Cuba cruise passengers pack a lot more than bathing suits

Annie Rose Ramos and Catherine E. Shoichet, CNNUpdated 4th May 2016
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Cojimar, Cuba (CNN) — As a gaggle of tourists approached him, Victor Soto Martini knew what he wanted.
"I am asking for a pen," he told them. "I enjoy writing, and to buy a pen is very difficult here in Cuba."
The 64-year-old lives in the fishing village where Ernest Hemingway wrote "The Old Man and the Sea." He crossed paths Tuesday with passengers touring the area after arriving on the first U.S. cruise to come to Cuba in decades.
Before long, he held a black pen in his hand.
It's no surprise that passengers on the historic cruise are eager to bring souvenirs back with them.
But here's something you might not expect: Some of them arrived in the island nation with items to hand out on the streets of Havana.
Giving gifts to strangers on the street is something some travel guides discourage. But some tourists say it's a way to spread goodwill as they travel.
Passengers on this trip weren't advised to bring gifts before the ship set sail, Fathom cruise line President Tara Russell said. "Our goal," she said, "was a rich cultural immersion."
Here's a look at some of the things tourists on this cruise carried:

Spark plugs, hair ties and baseball cards

Rob Young smiled as he opened up his backpack and pulled out one of the items he brought: spark plugs for Chevrolets from the 1950s, cars that can still be commonly seen on the streets of Cuba.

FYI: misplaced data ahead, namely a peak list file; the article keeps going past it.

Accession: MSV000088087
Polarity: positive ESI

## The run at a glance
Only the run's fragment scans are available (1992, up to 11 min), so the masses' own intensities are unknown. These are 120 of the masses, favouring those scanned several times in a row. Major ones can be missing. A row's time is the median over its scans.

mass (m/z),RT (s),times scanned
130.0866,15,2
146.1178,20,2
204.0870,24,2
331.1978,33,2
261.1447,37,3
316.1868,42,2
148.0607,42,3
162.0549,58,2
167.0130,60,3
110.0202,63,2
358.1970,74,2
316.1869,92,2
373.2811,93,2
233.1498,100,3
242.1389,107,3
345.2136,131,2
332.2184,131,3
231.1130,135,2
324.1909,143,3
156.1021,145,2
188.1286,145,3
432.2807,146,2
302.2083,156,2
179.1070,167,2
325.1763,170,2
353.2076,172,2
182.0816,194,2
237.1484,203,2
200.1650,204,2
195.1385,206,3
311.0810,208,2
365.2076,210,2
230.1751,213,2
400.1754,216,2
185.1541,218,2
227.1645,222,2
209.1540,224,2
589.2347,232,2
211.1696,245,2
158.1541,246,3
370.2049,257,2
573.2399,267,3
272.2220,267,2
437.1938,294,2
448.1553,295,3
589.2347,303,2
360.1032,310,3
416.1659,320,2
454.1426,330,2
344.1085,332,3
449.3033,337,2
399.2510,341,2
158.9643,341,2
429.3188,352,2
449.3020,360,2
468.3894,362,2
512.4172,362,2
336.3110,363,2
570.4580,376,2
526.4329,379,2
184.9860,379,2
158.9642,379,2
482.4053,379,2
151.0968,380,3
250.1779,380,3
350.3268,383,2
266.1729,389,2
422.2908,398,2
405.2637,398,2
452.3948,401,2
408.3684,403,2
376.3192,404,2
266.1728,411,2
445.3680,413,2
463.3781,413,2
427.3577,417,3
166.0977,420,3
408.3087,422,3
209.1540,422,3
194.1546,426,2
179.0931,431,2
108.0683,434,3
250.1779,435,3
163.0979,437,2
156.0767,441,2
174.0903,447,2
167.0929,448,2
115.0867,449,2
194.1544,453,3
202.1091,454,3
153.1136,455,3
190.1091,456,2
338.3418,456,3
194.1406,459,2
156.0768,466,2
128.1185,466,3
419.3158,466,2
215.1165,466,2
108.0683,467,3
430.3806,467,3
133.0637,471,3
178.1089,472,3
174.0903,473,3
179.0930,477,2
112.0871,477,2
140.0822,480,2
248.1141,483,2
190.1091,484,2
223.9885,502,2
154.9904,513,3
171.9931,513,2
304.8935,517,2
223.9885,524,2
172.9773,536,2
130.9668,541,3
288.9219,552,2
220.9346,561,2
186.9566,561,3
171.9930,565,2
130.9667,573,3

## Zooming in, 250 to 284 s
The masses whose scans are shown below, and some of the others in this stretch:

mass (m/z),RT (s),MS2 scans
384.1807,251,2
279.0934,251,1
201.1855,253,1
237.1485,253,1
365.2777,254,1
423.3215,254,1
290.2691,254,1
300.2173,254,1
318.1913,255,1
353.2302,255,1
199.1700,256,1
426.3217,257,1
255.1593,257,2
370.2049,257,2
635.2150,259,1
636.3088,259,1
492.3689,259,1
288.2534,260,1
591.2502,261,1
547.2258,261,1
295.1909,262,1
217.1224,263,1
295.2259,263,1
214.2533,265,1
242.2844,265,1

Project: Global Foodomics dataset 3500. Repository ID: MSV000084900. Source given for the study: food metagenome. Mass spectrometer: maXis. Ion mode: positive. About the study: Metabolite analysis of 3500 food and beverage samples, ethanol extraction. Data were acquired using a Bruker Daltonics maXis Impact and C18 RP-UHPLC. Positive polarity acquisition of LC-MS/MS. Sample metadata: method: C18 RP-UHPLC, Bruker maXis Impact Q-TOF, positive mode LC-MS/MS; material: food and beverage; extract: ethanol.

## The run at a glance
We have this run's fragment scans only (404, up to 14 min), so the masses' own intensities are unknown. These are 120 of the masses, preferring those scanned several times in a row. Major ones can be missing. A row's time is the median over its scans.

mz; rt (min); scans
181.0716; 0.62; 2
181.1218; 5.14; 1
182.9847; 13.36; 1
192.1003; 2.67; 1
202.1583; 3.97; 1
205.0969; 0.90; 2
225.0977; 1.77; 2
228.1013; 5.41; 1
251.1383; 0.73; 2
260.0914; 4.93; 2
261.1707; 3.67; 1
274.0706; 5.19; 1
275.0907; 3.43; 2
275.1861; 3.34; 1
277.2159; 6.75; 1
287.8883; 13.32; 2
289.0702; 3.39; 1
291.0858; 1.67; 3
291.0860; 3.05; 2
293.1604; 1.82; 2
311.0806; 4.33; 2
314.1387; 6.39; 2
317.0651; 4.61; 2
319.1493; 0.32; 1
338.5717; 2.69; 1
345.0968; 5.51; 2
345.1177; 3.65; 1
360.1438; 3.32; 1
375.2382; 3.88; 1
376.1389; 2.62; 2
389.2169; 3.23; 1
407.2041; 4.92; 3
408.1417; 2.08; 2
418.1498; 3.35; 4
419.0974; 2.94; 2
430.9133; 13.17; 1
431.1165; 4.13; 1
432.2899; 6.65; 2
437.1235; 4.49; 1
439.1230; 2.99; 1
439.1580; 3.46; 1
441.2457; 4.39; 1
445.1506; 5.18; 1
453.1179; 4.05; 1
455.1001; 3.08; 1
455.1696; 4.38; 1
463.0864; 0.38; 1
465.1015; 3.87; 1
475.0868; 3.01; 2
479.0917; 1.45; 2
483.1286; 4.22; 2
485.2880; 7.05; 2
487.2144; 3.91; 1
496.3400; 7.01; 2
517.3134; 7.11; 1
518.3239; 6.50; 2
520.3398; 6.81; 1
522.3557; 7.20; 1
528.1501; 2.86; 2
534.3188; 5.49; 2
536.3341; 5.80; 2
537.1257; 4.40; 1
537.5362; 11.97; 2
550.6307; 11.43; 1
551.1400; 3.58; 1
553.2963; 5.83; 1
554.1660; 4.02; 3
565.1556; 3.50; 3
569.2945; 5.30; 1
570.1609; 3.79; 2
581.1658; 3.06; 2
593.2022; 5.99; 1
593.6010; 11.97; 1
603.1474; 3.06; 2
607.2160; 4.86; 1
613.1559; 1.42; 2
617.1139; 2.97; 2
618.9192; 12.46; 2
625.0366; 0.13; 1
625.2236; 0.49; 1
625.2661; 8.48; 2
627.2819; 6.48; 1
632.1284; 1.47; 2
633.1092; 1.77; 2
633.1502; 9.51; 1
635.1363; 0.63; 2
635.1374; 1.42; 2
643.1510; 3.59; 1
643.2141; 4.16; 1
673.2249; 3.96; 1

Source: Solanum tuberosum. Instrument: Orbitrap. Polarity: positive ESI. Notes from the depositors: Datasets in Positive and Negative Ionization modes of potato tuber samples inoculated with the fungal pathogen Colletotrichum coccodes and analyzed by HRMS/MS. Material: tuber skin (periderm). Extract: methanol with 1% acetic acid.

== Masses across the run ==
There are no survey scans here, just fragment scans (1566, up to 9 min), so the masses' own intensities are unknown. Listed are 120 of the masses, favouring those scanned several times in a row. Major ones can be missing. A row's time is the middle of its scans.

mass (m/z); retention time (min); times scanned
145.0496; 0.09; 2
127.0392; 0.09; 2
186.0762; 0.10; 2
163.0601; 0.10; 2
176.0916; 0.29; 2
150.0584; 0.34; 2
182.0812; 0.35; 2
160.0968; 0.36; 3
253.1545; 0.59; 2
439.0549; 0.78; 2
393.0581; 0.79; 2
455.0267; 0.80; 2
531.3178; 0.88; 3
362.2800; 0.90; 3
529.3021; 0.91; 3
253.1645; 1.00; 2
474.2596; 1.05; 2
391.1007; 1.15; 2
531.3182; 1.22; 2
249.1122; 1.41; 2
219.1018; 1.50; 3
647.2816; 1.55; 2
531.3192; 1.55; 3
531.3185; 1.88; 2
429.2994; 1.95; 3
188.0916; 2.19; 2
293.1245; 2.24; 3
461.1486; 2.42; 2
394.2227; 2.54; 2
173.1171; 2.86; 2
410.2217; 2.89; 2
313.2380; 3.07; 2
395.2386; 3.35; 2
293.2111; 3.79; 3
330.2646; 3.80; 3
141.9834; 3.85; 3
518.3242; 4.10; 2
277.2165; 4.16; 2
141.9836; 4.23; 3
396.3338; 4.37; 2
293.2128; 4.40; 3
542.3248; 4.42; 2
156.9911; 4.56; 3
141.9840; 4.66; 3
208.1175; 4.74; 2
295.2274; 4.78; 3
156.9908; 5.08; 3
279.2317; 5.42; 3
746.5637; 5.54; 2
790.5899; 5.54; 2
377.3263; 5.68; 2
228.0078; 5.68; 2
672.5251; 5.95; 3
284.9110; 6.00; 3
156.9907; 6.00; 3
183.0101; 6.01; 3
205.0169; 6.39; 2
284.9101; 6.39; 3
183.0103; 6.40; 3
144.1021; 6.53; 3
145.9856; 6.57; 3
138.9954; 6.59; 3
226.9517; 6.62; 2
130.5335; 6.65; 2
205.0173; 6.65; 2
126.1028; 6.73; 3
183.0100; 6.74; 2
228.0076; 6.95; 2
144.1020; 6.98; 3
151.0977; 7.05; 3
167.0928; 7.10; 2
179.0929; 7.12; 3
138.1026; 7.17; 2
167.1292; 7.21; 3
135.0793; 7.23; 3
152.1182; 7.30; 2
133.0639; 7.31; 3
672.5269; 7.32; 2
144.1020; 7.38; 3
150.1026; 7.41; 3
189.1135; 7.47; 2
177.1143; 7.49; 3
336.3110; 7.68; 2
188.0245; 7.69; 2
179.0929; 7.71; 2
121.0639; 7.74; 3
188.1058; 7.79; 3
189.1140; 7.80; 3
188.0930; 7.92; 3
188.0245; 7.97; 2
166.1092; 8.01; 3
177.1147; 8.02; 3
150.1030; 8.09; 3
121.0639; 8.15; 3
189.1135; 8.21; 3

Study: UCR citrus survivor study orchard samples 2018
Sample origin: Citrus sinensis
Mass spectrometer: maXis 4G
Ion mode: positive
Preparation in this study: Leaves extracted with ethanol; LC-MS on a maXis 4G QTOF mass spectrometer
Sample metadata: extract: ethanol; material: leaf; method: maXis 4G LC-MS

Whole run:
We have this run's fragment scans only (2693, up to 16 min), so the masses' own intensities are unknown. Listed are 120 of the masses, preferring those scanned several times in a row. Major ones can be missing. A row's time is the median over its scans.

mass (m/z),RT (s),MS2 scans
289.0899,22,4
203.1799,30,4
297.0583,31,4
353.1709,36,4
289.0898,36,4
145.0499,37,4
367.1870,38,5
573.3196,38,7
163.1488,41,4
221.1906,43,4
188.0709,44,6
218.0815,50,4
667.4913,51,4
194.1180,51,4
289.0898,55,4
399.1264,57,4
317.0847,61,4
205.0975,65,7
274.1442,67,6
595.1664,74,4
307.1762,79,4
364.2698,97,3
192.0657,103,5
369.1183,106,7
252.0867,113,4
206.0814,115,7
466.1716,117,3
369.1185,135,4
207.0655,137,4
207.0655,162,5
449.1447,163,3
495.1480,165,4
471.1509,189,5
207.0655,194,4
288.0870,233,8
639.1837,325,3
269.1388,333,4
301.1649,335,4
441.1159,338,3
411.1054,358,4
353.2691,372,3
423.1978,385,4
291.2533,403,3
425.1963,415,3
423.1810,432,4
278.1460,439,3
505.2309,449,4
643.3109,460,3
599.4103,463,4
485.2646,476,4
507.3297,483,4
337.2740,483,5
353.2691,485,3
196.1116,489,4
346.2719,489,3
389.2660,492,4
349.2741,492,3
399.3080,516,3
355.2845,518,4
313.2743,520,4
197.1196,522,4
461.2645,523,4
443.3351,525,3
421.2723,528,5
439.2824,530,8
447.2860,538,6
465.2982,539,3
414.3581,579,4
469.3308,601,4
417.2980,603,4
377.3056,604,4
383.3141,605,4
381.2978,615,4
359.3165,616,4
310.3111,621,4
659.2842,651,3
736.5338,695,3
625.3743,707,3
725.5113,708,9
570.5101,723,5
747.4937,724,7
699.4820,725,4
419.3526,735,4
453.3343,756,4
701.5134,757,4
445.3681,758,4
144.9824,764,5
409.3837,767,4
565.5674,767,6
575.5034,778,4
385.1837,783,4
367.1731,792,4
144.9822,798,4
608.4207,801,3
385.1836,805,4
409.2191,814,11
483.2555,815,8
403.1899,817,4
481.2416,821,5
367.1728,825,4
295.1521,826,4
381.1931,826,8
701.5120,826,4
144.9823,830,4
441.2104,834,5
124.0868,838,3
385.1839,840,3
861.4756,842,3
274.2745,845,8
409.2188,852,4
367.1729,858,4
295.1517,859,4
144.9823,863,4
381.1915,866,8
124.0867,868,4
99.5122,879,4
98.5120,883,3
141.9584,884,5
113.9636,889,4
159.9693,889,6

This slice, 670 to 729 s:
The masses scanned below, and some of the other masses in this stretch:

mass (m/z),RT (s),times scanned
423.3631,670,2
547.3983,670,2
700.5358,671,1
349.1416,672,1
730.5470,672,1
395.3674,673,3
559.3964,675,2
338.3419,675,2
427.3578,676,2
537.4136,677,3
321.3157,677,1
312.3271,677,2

"Just something to help people out," said the 50-year-old from Martha's Vineyard, Massachusetts.
"They've opened up their country to us and they have no parts here," he said "They just piece everything together."
He plans to give them out to whoever needs them while he visits Cuba on the cruise this week.
Young and his wife have also been handing out baseball cards and hair ties to children.
"People to people exchange," he said. "That's what this cruise is supposed to be."


Cheri Jorgenson of Idaho and Susan Levesque of Quebec smiled as they chatted with a man, Aston, on the street after their first day of sightseeing in Cuba.
Jorgensen, 53, handed Aston money, something she said she had been doing to many people she met that day.
"I want to give them something," she said.
Levesque handed out Canadian dollars all day after she ran out of Cuban money.

Pens, soap and a flag

Carol Peterson gave out five pens during her first day of sightseeing in Havana.
"Most people asked for soap or gum or shampoo -- but really anything," the 67-year-old from Minnesota said.
Peterson gave away her American flag to a Cuban who welcomed her off the ship, but worries that may have been illegal and hopes she didn't get anyone in trouble.
On Tuesday, she was in a group of passengers from the cruise visiting smaller villages on the outskirts of Havana.
"I brought the soap from the ship," Peterson said.